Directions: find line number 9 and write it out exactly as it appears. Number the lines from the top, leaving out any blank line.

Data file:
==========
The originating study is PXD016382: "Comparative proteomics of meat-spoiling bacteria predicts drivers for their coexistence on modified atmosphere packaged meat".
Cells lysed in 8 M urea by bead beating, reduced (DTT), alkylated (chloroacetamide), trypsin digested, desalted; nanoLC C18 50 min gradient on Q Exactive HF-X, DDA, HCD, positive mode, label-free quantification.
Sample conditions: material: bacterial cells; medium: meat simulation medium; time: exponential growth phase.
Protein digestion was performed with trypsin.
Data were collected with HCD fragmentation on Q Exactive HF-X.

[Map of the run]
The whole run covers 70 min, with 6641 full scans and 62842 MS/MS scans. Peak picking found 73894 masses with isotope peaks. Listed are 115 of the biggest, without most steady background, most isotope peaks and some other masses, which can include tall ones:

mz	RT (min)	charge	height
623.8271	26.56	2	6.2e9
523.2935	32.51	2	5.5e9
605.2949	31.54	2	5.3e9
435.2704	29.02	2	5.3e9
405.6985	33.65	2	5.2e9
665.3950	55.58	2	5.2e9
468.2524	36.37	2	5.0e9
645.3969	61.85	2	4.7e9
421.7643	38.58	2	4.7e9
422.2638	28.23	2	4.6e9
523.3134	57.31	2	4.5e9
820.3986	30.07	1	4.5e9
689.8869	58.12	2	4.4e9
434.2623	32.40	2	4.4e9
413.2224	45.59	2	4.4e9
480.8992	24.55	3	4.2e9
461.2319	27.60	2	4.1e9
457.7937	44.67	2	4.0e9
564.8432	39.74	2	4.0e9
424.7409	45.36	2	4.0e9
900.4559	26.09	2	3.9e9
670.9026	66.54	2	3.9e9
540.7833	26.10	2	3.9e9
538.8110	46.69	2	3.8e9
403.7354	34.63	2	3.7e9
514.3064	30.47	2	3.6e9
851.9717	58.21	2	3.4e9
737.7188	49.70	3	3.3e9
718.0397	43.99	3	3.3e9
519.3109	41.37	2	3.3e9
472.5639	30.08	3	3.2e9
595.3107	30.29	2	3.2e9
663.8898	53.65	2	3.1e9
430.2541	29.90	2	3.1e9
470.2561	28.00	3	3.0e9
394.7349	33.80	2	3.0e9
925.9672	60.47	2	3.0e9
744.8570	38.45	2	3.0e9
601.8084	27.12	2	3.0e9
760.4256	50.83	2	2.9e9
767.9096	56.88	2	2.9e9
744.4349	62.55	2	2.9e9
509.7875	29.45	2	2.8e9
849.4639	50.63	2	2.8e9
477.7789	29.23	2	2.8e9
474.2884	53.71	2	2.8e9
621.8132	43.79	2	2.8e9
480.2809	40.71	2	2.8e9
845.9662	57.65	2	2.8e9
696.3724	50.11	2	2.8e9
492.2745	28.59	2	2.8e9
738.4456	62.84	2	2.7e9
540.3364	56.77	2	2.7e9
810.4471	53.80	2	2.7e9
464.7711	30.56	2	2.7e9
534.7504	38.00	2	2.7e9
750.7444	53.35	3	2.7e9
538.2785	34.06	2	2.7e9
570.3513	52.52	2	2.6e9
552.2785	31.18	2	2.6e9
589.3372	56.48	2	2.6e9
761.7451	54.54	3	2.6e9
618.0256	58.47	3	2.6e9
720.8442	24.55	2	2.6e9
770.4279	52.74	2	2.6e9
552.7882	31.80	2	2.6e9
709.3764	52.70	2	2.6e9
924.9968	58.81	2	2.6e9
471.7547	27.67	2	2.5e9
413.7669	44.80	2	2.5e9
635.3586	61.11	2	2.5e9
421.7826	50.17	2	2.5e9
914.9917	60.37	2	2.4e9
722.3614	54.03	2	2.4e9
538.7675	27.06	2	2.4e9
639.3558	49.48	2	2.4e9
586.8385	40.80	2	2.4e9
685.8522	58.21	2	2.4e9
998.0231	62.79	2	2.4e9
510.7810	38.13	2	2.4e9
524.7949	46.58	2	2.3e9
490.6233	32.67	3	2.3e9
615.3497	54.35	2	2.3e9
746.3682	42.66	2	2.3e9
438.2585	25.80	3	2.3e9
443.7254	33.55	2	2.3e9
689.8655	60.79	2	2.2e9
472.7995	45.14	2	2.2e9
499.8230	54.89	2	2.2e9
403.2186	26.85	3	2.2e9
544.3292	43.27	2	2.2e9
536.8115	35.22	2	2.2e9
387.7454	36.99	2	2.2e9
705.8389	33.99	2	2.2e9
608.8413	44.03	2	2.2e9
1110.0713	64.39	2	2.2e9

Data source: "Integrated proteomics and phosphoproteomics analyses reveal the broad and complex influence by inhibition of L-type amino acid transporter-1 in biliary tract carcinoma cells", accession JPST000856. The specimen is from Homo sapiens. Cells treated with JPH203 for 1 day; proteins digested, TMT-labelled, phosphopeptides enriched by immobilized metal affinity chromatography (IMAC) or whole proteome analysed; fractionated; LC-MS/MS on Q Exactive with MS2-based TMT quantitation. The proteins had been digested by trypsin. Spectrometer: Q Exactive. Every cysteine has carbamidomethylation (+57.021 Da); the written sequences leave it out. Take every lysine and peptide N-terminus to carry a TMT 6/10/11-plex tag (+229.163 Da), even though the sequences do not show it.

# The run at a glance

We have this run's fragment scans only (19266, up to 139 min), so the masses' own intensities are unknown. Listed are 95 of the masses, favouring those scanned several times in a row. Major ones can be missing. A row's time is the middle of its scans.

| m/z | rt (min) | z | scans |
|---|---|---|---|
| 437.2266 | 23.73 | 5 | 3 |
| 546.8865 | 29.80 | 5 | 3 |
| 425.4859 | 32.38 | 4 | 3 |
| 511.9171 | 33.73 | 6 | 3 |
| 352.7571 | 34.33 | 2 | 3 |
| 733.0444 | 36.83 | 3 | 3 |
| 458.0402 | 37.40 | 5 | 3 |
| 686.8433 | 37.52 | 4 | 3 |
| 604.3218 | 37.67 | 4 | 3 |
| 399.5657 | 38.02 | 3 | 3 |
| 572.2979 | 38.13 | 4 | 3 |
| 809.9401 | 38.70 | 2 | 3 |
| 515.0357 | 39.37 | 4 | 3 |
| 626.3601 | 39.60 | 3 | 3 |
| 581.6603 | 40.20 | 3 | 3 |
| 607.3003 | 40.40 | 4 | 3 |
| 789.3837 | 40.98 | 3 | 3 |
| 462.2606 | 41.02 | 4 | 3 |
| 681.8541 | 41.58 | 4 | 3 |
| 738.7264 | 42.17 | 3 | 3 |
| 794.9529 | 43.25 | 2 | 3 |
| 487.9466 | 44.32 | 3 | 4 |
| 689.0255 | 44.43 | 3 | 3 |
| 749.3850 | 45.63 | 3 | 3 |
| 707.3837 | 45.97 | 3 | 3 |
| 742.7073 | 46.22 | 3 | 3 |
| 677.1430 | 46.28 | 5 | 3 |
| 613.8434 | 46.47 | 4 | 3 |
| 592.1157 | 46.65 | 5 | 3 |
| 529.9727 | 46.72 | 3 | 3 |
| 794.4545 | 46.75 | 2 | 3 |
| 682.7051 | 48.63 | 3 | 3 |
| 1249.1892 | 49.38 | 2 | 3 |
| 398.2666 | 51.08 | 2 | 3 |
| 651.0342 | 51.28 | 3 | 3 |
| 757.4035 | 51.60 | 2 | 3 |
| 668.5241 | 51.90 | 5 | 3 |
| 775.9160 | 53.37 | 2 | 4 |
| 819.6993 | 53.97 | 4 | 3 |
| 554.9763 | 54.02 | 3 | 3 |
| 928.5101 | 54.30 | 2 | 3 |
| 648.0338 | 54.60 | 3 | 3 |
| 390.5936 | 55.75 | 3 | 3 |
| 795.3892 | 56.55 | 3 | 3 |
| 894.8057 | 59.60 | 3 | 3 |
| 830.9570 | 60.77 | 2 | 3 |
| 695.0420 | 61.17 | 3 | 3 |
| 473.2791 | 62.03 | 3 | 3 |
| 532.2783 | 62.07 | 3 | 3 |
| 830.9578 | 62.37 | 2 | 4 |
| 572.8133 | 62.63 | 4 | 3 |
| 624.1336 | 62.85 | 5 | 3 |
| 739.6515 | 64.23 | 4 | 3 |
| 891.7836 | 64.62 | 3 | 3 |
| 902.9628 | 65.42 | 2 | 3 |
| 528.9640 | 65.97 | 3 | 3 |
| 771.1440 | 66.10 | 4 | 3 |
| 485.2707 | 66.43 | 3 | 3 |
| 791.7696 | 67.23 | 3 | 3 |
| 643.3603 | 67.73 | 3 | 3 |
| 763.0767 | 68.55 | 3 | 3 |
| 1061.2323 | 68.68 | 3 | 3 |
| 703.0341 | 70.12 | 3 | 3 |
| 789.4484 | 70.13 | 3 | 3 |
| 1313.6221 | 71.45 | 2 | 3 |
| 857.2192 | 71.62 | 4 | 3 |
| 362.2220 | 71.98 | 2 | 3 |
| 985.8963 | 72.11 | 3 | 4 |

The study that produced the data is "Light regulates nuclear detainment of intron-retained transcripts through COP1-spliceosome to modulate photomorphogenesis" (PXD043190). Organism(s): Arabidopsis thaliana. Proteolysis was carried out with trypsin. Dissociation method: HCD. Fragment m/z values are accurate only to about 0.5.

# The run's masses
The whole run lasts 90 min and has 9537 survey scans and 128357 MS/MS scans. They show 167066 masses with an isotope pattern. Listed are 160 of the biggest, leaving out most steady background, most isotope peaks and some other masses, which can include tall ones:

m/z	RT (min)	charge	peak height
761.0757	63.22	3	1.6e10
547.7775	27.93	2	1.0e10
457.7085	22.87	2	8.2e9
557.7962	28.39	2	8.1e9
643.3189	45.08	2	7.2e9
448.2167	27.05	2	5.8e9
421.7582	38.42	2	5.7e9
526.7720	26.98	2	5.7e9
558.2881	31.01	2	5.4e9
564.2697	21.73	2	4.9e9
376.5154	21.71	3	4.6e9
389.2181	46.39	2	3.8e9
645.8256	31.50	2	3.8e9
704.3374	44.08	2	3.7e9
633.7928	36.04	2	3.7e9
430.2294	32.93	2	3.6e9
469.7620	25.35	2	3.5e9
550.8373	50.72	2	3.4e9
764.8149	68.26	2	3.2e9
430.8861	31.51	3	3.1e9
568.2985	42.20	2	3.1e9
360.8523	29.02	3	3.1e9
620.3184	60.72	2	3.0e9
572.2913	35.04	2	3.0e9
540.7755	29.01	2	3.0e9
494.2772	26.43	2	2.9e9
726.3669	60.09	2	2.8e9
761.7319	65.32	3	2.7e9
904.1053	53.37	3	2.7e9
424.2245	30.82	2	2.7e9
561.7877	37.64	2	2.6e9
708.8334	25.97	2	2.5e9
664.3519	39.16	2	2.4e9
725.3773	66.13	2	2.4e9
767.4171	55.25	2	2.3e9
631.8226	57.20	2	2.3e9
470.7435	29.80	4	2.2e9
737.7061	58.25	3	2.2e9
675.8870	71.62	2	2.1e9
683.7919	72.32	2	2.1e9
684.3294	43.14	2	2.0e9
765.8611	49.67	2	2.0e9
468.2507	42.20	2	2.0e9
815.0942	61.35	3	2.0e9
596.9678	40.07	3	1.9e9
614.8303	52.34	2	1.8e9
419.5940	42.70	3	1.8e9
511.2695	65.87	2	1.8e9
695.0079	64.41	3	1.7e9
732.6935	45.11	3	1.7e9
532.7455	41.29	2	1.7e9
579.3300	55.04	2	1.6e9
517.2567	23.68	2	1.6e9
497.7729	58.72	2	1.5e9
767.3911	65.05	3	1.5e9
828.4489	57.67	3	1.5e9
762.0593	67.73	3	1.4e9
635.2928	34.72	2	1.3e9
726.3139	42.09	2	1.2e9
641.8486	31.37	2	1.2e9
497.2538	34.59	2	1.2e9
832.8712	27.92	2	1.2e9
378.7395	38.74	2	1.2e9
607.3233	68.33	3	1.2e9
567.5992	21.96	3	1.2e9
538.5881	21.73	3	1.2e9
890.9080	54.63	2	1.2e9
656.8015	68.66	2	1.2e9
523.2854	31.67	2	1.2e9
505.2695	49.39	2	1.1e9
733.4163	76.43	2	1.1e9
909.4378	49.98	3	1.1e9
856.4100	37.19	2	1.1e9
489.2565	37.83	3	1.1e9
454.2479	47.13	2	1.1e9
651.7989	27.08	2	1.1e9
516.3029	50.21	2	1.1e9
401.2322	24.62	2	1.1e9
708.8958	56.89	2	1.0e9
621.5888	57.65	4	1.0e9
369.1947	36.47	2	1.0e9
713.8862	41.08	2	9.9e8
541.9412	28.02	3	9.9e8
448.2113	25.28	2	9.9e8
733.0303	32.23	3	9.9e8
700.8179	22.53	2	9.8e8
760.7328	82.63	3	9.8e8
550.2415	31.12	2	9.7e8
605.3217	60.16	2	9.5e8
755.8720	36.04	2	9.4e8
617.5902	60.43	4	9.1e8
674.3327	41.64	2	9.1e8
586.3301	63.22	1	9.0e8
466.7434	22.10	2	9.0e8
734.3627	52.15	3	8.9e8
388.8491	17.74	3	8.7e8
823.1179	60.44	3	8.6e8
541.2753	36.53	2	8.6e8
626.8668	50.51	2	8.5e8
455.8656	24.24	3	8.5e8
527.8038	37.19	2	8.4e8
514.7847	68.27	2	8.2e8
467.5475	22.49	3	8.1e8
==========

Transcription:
623.8271	26.56	2	6.2e9